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Jim Beam® always mixes with the best.

Just like our bourbons, created with skill by the best in the business, we put creativity and technique into our cocktails. Learn some of your own tricks, inspired by Jim Beam’s finest.

A bartender is muddling ingredients for a Jim Beam® drink at the bottom of a mixing glass.

Muddling.

For drinks like an Old Fashioned, Muddling is a must. A muddler is a small wooden pestle shaped like a baseball bat. When you combine ingredients at the bottom of a mixing glass and press them together with a muddler, flavors mingle and infuse to create a sensory experience.

A delicious, layered Jim Beam® drink.

Layering.

In recent years, layering has become more and more popular - like the Black Cherry Cooler. To layer a drink, pour the ingredients in a shot glass, from the heaviest to the lightest. To prevent them from mixing together, carefully pour over a barspoon (or teaspoon). Because they differ in density, the layers will stay separate. To properly layer a cocktail, you’ll need to know what your ingredients weigh in relation to one another. One good rule of thumb is that the lower the proof of the alcohol, the heavier it is (Jim Beam® Black with 86 proof is heavier than Jim Beam® Bonded with 100 proof and grenadine is among the heaviest ingredients).

Shaking.

Shaking came to prominence in the 1930s and has since become the undeniable symbol of cocktail society. There are two types of shakers. The traditional shaker is usually made from stainless steel and has three parts, including a built-in strainer. The modern shaker has two parts—a Boston mixing glass and a top. Shaken drinks are usually made by filling the shaker up a third or half with ice and pouring in the ingredients. Next, seal the shaker and shake rhythmically until the shaker is cold enough. Finally, strain the shaker's contents into the proper glass. Just remember to never shake carbonated ingredients.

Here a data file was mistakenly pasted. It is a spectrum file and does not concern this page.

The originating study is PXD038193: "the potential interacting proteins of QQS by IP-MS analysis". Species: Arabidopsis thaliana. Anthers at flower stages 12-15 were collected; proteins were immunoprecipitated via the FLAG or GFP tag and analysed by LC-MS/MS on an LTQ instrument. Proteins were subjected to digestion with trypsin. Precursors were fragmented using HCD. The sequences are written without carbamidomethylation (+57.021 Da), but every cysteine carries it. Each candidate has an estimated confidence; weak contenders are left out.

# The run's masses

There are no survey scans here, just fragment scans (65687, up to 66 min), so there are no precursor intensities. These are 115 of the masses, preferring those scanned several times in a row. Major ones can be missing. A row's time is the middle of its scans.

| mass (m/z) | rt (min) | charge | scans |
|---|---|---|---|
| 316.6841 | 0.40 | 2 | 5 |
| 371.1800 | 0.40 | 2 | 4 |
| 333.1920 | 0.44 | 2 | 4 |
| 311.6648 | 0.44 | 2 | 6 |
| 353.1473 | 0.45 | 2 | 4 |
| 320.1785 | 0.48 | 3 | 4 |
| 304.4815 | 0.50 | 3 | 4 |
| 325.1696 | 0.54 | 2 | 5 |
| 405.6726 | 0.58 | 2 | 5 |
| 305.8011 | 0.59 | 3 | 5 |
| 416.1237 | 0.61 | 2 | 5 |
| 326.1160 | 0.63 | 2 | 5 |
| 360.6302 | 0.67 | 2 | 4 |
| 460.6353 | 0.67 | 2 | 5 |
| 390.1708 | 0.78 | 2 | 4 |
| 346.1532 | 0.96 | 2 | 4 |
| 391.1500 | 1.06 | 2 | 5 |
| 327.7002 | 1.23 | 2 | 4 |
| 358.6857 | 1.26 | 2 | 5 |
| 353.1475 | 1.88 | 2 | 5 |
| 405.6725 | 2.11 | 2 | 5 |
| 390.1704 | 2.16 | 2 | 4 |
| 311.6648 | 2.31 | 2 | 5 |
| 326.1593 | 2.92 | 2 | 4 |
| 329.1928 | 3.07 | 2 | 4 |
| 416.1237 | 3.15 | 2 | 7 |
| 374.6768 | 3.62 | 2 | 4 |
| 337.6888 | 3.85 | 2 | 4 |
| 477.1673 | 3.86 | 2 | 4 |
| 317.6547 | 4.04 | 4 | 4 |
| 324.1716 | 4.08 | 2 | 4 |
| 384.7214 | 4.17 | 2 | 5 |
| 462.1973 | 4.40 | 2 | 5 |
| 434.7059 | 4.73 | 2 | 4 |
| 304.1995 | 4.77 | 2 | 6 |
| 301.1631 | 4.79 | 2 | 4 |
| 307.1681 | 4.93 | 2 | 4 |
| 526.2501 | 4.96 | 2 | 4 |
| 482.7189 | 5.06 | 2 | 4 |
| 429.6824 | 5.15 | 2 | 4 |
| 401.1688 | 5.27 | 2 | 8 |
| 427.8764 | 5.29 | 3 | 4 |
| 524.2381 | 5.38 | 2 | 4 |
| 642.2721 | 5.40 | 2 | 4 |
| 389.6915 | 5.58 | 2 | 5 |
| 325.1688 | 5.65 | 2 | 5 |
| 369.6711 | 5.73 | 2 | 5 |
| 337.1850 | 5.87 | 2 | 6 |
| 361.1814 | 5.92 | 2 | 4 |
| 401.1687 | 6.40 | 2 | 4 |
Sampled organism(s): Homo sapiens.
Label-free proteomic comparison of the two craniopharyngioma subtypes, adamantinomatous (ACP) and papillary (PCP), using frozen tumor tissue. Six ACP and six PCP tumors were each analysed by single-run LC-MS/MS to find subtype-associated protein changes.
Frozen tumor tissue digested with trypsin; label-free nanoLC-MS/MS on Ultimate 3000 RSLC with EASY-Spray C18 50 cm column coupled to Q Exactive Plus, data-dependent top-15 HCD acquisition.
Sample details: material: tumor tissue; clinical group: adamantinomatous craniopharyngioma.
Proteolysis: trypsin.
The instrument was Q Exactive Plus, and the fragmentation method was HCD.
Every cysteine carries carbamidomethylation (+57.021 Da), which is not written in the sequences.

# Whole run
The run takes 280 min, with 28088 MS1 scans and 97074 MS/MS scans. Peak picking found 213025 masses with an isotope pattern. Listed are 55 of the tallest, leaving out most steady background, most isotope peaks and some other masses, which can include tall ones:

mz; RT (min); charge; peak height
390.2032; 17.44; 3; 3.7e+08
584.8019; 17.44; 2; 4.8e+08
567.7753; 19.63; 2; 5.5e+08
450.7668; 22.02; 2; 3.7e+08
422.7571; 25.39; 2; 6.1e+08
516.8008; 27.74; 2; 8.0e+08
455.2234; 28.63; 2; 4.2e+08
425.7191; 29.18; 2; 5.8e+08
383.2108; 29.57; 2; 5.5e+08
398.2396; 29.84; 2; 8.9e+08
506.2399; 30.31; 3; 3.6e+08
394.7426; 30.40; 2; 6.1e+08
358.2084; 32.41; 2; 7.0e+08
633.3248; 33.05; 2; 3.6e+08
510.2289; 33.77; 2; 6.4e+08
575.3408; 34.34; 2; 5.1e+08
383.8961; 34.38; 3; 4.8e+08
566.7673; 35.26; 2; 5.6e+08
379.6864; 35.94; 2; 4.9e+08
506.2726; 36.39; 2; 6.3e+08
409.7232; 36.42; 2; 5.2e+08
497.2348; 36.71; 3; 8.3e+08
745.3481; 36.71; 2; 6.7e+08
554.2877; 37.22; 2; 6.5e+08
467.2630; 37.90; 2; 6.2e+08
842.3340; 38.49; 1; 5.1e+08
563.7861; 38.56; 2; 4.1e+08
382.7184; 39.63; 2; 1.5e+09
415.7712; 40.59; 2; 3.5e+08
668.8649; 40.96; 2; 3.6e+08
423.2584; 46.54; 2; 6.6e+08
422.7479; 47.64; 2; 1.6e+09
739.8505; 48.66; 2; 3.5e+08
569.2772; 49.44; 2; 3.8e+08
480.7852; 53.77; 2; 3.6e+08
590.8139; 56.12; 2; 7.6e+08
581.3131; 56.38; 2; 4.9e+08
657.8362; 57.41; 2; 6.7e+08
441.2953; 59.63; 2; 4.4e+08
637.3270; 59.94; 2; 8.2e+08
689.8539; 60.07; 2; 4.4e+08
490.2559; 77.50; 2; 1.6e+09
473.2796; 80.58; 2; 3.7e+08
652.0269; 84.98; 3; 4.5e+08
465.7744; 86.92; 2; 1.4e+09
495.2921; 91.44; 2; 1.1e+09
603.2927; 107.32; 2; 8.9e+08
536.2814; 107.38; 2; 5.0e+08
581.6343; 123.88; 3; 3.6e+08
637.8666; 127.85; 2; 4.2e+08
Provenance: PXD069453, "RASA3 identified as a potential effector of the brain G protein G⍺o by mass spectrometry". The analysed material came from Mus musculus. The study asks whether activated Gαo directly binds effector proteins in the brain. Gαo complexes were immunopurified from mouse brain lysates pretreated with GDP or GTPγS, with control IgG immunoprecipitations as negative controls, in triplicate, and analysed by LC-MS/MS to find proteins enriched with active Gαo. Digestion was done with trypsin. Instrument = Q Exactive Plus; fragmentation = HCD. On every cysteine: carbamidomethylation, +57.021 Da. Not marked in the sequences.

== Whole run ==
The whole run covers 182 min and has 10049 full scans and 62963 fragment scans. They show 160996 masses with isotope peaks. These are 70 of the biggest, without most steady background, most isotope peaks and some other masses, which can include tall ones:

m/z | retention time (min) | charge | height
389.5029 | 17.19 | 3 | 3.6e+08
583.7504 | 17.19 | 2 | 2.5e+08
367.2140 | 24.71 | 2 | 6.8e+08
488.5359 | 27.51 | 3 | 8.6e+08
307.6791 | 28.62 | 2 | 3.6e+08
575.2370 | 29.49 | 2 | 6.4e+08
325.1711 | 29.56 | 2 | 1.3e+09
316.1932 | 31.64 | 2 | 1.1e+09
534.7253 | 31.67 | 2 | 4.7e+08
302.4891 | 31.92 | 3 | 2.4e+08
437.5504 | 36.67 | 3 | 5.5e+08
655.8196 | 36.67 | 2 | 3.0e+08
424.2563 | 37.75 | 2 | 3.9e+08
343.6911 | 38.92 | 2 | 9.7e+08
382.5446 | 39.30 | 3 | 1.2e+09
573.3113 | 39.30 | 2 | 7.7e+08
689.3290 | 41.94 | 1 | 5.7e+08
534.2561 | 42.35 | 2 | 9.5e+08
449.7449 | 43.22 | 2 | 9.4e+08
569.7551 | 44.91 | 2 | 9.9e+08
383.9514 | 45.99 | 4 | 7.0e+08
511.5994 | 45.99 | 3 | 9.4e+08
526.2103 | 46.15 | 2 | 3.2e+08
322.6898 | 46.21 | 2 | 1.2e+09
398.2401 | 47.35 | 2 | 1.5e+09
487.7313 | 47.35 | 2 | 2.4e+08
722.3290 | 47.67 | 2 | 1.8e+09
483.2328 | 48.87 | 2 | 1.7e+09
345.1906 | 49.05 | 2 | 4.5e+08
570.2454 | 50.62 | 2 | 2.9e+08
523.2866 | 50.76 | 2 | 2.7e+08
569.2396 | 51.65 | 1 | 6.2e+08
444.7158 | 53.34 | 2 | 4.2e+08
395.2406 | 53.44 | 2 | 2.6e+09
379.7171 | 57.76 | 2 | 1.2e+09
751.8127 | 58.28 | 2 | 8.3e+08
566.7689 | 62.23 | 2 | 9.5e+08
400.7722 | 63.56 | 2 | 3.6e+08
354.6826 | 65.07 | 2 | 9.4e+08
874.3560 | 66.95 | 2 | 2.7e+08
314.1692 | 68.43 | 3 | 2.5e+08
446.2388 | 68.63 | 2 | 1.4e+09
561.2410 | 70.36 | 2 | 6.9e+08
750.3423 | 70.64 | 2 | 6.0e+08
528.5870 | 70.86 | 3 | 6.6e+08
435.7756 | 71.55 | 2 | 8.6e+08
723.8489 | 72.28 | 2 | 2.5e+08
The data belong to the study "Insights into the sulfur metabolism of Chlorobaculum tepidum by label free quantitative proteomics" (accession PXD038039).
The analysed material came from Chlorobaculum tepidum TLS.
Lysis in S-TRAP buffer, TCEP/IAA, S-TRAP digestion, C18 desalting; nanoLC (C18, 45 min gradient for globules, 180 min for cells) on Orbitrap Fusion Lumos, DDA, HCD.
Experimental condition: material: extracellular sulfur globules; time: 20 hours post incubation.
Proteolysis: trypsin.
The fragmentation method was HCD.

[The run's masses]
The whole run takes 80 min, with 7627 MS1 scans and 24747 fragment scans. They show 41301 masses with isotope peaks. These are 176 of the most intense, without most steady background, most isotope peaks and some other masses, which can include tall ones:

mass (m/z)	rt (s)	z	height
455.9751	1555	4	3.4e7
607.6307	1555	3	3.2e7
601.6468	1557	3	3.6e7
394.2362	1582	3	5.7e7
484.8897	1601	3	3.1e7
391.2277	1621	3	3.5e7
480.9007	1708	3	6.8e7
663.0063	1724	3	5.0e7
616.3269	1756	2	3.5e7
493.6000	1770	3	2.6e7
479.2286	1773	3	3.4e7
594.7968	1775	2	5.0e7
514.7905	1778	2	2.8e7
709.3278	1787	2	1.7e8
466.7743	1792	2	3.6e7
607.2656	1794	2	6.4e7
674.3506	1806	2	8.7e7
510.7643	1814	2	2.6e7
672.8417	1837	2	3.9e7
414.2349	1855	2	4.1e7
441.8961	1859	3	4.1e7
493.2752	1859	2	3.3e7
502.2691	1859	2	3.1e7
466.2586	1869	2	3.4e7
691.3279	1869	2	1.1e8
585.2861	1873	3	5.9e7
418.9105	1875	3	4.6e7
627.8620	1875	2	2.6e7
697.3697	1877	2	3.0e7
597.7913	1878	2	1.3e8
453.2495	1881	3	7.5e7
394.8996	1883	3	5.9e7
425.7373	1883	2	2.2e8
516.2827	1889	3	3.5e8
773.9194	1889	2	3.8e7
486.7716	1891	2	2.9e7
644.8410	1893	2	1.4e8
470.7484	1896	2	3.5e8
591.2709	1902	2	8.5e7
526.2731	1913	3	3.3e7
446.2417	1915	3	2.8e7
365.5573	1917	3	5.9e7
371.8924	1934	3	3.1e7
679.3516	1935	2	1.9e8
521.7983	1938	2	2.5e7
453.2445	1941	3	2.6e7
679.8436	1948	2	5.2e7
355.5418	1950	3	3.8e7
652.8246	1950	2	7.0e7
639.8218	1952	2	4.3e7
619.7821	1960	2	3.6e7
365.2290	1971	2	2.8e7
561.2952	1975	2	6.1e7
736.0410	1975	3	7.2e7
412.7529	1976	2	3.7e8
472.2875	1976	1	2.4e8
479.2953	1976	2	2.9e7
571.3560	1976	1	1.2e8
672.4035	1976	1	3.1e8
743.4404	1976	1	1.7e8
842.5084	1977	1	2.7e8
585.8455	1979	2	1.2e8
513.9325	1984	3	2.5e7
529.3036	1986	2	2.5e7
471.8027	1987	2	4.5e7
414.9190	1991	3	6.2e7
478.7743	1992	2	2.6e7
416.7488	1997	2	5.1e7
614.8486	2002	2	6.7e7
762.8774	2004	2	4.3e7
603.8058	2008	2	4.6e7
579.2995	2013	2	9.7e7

A traditional and a modern cocktail shaker.
A picture of a mixer.

Blending.

This is the least common cocktail mixing technique, but some drinks simply can’t be made without an electric blender. Drinks containing fresh fruit or ice pulp should always be made this way, for example a Kentucky Margarita. When blending, mix the ingredients in the blender with smashed ice. Blend for about 10 to 30 seconds before pouring the blended cocktail directly into the proper glass.

A bartender fills a glass with a delicious Jim Beam® bourbon drink.

Building.

Building is the simplest way to make a cocktail like a Black Apple. Just carefully pour all the ingredients in the glass (mostly on ice) and enjoy. Building is primarily used to make cocktails that include carbonated ingredients.

A bartender is stirring a delicious Jim Beam® cocktail.

Stirring.

Stirring is a classic method for cocktails including a Jim Beam® Mint Julep. Fill the mixing glass almost full with ice and pour in the ingredients. Stir well with the barspoon – at least six complete rotations. Finally, strain into a cocktail or Old Fashioned glass.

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